By: E&P Staff
The animal activist group People for the Ethical Treatment of Animals has written a letter to Norm Goldstein, the editor of the AP stylebook, asking that the book be changed so that pronouns referring to animals always be “he,” “she,” and “who.” AP responded by noting that the stylebook only uses “it” and “which” if the animal’s sex has not been established and the animal’s name is unknown.
PETA says that in a society that is recognizing animals rights more and more, the pronouns were what animals “deserved,” and the letter from Anna West, Director of Written Communications, noted that many magazines had already made the switch. The legal system, as well, recently elevated animals to a status beyond “property,” and now holds that abusing animals is a crime worse than vandalism.
“The public now recognizes that whales, who sing across oceans; great apes, who share more than 98 percent of our DNA; sheep, who can recognize as many as 50 faces after not having seen them for two years; and pigs and chickens, who can learn to operate switches in order to control heat and light in factory-farm sheds, are feeling, intelligent individuals — not objects,” the letter states. “Our language should reflect this.”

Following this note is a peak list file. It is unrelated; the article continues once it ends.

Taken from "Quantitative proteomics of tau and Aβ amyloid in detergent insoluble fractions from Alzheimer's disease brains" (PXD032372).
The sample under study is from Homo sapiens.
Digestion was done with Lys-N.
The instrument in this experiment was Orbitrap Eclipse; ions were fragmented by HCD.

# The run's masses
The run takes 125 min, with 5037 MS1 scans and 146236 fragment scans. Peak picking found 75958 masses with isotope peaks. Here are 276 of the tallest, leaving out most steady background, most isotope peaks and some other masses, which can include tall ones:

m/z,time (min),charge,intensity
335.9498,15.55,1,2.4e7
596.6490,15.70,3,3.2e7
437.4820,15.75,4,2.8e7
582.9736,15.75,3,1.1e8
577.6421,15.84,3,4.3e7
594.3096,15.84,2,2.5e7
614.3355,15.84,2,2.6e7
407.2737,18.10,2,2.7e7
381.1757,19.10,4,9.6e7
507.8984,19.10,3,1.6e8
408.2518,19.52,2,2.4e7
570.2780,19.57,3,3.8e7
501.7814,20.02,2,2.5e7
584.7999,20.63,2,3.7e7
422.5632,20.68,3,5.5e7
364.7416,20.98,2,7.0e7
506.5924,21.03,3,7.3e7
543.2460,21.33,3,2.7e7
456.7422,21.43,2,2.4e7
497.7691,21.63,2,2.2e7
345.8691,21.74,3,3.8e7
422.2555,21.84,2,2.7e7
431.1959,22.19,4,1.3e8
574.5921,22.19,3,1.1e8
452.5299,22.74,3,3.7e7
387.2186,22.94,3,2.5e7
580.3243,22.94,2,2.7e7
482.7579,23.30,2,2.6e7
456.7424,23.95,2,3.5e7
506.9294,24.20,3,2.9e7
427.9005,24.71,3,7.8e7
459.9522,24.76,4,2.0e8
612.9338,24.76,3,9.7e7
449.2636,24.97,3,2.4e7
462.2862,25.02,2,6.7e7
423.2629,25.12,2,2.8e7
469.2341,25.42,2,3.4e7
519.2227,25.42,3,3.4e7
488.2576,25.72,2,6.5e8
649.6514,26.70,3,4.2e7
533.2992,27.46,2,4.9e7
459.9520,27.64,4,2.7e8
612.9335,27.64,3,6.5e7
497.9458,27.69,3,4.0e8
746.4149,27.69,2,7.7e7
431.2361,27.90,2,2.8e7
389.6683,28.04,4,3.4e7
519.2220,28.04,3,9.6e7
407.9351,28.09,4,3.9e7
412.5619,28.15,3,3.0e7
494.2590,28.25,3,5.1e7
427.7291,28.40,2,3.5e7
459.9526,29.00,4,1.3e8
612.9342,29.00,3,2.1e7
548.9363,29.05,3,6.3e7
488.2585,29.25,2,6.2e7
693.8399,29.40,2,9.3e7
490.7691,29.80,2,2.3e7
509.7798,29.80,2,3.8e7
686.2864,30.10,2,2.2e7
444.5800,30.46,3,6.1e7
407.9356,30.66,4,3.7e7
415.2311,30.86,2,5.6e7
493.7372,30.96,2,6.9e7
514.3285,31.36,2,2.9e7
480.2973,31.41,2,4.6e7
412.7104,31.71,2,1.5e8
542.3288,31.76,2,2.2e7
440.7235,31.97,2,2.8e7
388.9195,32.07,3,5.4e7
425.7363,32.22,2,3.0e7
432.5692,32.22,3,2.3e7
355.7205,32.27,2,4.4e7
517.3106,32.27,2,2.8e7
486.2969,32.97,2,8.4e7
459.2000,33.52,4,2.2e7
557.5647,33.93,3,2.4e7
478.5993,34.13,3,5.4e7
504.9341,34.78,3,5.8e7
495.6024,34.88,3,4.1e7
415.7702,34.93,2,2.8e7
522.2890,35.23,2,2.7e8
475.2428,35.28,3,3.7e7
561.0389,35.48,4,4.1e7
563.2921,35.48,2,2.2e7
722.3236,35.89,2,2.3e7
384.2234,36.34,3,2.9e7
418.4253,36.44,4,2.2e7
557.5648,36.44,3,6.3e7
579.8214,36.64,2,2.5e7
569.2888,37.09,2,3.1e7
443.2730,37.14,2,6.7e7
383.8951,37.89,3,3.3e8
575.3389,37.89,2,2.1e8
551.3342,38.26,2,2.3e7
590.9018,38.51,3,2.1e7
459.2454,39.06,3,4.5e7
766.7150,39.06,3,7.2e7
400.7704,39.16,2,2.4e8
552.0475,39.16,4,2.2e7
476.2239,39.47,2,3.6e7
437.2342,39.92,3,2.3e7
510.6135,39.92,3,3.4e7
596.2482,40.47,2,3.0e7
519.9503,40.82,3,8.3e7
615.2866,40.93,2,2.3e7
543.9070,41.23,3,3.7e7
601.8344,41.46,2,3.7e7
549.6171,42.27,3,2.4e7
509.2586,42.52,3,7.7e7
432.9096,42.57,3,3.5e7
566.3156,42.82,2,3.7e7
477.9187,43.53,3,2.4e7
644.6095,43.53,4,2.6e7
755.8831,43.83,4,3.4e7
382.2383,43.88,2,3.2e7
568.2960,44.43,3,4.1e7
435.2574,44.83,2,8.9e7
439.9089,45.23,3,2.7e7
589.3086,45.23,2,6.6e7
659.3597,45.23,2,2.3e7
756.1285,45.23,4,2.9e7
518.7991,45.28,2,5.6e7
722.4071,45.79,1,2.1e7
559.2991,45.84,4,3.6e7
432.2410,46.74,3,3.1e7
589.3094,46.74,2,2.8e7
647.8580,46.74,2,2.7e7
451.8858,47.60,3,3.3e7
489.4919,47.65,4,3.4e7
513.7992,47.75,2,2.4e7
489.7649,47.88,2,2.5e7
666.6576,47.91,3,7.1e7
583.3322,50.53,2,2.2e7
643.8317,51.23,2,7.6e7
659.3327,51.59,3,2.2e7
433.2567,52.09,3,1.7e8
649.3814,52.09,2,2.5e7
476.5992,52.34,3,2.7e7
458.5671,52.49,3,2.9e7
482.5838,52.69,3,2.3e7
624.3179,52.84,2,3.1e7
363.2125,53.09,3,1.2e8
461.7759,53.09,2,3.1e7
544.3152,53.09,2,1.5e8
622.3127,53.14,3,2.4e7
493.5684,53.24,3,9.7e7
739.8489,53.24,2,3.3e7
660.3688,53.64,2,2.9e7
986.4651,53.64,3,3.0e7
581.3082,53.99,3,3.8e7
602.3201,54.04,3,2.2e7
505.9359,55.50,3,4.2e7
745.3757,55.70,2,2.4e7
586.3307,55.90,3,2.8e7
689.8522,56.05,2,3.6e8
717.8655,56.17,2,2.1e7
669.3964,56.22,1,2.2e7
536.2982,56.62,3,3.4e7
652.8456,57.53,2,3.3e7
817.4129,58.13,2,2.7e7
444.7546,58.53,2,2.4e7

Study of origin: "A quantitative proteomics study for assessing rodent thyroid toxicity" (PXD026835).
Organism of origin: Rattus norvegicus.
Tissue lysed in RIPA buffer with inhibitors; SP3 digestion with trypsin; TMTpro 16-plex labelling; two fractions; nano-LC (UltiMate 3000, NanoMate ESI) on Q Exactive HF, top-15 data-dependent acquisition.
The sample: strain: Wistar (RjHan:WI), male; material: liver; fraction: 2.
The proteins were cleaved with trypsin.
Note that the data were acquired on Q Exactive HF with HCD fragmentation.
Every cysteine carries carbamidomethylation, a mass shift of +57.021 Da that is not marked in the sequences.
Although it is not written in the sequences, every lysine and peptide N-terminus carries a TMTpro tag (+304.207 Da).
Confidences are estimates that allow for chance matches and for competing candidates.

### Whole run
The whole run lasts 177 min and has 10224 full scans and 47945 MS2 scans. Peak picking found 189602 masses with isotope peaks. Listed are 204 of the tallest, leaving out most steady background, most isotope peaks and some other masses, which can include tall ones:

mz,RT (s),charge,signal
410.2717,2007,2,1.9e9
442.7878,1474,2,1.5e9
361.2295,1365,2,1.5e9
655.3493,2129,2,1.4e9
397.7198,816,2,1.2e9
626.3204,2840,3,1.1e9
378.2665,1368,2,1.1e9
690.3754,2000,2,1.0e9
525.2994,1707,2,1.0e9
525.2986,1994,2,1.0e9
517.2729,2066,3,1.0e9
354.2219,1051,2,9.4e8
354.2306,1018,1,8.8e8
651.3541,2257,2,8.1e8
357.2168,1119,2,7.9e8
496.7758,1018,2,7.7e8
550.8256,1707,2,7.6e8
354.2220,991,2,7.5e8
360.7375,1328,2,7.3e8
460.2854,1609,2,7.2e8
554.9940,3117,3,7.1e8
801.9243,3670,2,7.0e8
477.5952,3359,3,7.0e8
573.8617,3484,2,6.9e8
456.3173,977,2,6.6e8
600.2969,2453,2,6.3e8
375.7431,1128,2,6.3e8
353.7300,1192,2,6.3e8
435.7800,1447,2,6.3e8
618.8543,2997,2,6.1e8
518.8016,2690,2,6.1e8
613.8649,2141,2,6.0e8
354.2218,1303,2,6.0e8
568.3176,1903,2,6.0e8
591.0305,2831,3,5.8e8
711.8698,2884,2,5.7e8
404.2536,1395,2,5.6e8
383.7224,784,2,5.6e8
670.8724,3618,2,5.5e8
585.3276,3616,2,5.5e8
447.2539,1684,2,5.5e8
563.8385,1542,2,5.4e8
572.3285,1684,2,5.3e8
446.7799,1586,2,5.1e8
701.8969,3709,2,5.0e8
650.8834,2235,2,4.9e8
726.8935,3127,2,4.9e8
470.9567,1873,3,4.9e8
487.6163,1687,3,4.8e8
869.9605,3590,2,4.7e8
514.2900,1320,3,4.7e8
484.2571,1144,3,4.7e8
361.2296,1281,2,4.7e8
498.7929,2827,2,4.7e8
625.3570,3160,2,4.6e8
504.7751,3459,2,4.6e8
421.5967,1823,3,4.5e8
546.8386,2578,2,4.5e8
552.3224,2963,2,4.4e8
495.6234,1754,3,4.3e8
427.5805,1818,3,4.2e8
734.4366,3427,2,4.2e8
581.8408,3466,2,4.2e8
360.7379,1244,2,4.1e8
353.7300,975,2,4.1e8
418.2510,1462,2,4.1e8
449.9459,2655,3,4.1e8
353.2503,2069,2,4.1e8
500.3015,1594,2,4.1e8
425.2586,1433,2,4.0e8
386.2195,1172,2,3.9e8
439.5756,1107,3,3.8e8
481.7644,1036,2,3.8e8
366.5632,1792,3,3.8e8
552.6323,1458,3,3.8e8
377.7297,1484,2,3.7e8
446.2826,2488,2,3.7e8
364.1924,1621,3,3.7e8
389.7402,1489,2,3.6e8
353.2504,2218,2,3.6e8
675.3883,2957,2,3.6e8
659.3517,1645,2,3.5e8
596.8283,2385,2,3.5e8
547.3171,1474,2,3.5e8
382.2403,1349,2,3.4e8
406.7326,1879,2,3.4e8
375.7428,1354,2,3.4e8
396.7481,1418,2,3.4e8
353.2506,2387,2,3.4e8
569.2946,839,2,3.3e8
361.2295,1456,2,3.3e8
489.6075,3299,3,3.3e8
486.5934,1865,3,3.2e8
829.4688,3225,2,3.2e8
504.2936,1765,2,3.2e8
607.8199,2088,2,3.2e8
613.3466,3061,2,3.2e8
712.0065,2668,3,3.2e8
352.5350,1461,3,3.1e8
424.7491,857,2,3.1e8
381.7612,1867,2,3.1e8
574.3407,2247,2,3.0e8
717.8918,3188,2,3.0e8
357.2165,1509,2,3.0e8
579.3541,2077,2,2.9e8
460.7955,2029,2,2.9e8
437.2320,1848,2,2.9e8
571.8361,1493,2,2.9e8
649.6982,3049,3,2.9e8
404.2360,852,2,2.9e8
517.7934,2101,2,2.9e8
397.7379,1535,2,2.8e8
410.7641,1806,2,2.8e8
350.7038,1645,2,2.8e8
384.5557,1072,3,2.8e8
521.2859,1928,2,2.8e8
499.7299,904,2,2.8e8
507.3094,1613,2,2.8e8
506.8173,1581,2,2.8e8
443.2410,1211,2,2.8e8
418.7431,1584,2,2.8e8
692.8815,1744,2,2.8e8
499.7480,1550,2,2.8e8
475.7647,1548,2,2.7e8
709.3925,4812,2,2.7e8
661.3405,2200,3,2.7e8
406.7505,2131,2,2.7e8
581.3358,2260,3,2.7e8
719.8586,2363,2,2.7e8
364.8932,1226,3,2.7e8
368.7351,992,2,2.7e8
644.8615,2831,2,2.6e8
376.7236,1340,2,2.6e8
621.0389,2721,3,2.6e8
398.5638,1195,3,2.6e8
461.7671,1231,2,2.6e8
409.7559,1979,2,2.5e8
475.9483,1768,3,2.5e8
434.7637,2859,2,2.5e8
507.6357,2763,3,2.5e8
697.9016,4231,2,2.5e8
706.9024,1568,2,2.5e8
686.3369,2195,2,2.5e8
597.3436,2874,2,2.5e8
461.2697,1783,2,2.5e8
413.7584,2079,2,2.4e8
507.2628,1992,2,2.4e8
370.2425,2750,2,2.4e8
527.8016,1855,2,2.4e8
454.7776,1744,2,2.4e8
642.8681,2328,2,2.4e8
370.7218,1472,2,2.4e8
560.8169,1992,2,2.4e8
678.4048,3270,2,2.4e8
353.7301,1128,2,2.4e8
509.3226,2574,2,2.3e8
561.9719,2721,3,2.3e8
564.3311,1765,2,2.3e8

AP spokesman Jack Stokes pointed to the current AP stylebook guidelines, saying that the news organization already does what’s being requested. “It’s very specific,” he said.
Below is the exact wording of the “animals” entry in the AP book:
“Do not apply a personal pronoun to an animal unless its sex has been established or the animal has a name: The dog was scared; it barked. Rover was scared; he barked. The cat, which was scared, ran to its basket. Susie the cat, who was scared, ran to her basket. The bull tosses his horns.
“Capitalize the name of a specific animal, and use Roman numerals to show sequence: Bowser, Whirlaway II.
“For breed names, follow the spelling and capitalization in Webster’s New World College Dictionary. For breeds not listed in the dictionary, capitalize words derived from proper nouns; use lowercase elsewhere: basset hound, Boston terrier.”